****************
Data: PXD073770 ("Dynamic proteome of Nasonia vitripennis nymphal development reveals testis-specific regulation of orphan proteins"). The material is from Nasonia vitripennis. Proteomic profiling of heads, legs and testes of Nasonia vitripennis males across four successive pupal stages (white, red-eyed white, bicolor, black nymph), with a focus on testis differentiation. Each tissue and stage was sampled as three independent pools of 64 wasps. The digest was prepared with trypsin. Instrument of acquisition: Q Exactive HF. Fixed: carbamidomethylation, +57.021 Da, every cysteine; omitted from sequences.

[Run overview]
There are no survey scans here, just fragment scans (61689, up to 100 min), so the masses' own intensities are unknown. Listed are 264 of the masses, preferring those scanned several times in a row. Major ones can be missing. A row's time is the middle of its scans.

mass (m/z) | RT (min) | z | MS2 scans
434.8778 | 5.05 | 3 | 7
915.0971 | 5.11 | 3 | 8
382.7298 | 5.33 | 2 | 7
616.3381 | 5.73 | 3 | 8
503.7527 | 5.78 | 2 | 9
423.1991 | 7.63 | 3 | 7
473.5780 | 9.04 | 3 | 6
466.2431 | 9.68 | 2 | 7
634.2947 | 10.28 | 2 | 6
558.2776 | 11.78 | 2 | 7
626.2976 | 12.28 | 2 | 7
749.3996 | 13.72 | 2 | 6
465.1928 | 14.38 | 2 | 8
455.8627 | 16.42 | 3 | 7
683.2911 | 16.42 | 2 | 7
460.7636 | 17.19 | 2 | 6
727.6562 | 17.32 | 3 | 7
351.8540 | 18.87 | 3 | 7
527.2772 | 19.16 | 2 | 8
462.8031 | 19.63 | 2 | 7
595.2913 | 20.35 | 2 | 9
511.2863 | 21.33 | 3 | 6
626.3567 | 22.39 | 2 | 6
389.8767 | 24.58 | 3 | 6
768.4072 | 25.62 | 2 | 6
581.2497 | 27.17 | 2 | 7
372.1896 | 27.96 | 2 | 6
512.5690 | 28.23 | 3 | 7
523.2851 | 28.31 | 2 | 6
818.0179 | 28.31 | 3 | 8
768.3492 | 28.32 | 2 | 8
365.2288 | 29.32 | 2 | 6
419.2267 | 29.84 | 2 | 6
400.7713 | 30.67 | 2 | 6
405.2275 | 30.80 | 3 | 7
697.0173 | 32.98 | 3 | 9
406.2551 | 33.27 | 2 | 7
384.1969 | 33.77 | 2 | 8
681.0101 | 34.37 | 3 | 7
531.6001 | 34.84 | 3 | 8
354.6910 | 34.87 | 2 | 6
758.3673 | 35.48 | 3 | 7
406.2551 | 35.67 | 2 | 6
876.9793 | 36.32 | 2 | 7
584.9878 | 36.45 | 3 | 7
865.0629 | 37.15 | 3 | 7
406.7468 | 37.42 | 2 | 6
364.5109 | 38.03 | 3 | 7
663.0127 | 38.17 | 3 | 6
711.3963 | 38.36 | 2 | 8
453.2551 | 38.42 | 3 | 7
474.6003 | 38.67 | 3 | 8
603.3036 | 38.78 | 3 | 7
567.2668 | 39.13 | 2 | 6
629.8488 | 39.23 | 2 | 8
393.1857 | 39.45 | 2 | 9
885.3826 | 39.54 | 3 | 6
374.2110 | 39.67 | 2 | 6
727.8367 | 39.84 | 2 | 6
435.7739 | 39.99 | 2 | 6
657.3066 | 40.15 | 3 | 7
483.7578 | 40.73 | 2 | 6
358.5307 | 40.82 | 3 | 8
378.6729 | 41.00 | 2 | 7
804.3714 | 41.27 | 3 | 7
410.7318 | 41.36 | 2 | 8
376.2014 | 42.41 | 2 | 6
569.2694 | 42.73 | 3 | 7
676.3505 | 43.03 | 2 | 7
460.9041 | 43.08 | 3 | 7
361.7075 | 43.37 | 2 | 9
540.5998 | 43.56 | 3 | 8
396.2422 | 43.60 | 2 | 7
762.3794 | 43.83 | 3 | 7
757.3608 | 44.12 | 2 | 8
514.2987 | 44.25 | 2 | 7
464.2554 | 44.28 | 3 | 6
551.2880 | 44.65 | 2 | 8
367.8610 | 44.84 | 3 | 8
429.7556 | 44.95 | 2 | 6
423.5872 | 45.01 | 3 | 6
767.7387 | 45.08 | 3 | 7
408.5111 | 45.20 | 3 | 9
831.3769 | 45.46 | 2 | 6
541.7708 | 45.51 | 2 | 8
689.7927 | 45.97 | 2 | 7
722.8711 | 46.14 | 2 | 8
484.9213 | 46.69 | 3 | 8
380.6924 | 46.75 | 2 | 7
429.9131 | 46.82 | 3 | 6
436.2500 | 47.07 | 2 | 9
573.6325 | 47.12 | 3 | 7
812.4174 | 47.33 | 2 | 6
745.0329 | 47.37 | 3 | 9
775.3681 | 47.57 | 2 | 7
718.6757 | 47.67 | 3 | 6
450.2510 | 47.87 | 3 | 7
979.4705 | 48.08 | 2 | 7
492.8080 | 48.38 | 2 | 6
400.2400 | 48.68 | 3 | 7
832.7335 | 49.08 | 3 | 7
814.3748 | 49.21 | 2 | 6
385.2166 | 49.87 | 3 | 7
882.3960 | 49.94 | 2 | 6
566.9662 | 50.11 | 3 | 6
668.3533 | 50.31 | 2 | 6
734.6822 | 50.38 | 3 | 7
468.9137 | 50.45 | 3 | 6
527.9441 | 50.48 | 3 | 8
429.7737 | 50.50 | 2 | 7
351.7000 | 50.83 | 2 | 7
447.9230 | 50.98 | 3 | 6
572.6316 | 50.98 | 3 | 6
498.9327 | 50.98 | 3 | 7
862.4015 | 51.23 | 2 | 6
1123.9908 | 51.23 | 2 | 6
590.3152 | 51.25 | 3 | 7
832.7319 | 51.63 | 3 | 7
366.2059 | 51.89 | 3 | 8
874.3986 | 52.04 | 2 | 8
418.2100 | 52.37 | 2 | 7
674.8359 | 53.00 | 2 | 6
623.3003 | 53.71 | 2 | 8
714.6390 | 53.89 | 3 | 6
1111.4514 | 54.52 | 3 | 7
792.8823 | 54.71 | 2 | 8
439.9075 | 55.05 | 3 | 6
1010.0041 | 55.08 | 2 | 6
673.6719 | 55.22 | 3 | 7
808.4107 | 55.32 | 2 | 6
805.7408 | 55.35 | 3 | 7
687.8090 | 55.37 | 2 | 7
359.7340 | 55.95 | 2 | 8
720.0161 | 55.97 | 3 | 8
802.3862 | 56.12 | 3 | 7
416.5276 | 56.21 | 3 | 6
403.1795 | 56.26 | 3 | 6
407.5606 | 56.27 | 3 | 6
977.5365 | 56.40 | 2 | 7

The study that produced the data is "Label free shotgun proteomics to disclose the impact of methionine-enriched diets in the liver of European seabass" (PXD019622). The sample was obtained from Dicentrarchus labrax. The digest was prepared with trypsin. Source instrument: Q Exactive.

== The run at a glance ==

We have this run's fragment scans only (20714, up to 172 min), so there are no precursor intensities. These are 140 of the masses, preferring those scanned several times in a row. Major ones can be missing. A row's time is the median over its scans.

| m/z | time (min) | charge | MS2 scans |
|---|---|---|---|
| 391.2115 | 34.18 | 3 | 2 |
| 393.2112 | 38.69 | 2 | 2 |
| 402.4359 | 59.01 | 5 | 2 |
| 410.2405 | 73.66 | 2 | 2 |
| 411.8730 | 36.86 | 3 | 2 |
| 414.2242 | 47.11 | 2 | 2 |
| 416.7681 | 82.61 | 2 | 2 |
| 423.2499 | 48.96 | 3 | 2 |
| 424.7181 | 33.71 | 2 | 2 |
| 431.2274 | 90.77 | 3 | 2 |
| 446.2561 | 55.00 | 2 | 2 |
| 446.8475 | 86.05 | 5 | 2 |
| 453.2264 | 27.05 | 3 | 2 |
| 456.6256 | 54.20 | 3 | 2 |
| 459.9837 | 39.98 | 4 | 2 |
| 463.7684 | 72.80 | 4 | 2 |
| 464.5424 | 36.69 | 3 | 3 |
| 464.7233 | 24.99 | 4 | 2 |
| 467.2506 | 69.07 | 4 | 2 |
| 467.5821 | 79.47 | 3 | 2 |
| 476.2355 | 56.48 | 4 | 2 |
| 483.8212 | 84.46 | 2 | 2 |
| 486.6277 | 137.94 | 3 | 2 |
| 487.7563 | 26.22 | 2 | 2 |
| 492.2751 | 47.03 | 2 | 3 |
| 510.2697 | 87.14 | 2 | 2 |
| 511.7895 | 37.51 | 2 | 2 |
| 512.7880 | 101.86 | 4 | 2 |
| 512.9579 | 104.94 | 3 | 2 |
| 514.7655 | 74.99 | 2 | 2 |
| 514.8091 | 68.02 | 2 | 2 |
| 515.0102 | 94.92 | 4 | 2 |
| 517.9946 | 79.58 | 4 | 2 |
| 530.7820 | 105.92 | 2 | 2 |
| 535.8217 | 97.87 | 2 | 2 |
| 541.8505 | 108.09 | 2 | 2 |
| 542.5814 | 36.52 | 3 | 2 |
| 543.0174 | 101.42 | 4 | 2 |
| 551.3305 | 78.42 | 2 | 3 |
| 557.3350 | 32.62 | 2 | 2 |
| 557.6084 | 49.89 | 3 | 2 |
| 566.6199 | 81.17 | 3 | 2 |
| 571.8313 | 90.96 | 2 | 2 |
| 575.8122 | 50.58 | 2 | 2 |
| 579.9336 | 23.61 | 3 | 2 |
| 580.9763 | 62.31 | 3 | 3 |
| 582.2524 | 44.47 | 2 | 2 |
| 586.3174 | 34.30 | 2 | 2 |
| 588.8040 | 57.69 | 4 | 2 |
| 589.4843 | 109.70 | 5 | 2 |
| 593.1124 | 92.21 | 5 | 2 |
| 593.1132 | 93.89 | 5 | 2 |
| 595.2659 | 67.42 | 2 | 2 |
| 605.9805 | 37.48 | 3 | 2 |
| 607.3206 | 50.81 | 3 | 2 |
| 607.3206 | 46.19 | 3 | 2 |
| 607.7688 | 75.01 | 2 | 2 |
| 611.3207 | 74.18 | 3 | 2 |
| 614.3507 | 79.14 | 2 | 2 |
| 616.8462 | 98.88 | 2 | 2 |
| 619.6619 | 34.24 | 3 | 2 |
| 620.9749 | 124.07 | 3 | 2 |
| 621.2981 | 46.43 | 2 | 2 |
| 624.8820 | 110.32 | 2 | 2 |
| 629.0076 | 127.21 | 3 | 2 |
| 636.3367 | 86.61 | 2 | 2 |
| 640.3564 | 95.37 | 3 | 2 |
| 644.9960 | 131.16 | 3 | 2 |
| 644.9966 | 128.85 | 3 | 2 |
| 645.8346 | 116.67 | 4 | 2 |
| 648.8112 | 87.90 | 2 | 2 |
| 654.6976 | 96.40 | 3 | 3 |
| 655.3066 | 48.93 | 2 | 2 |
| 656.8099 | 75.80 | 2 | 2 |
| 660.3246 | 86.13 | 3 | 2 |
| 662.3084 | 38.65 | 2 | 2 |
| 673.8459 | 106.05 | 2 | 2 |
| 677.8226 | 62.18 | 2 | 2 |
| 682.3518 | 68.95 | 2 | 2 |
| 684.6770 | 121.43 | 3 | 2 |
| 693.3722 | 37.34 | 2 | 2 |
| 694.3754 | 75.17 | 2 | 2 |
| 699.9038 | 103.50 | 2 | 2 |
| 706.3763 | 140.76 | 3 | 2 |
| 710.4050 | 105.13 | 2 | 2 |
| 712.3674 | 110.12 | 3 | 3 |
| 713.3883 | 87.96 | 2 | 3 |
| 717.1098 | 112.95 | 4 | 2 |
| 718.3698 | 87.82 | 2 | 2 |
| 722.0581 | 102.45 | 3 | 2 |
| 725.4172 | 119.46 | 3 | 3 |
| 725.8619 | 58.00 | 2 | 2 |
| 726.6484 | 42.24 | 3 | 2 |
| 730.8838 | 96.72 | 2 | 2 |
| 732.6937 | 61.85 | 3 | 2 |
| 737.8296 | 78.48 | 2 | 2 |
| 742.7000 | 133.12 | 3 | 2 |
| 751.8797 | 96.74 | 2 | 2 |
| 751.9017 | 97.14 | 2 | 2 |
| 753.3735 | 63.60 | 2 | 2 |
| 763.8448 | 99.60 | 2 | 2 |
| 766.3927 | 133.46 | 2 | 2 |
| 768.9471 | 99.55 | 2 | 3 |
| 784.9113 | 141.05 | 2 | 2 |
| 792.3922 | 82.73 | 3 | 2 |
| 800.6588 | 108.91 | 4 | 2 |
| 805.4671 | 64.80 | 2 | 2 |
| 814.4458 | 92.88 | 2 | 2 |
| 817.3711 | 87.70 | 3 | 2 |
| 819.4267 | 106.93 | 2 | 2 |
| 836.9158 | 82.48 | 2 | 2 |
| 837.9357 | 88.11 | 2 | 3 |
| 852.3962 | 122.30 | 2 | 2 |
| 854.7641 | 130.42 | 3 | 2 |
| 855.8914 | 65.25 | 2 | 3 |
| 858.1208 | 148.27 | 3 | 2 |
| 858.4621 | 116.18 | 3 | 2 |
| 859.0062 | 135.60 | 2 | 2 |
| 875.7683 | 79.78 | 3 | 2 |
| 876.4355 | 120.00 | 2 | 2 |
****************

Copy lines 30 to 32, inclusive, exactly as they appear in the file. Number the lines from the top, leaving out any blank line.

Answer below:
581.2497 | 27.17 | 2 | 7
372.1896 | 27.96 | 2 | 6
512.5690 | 28.23 | 3 | 7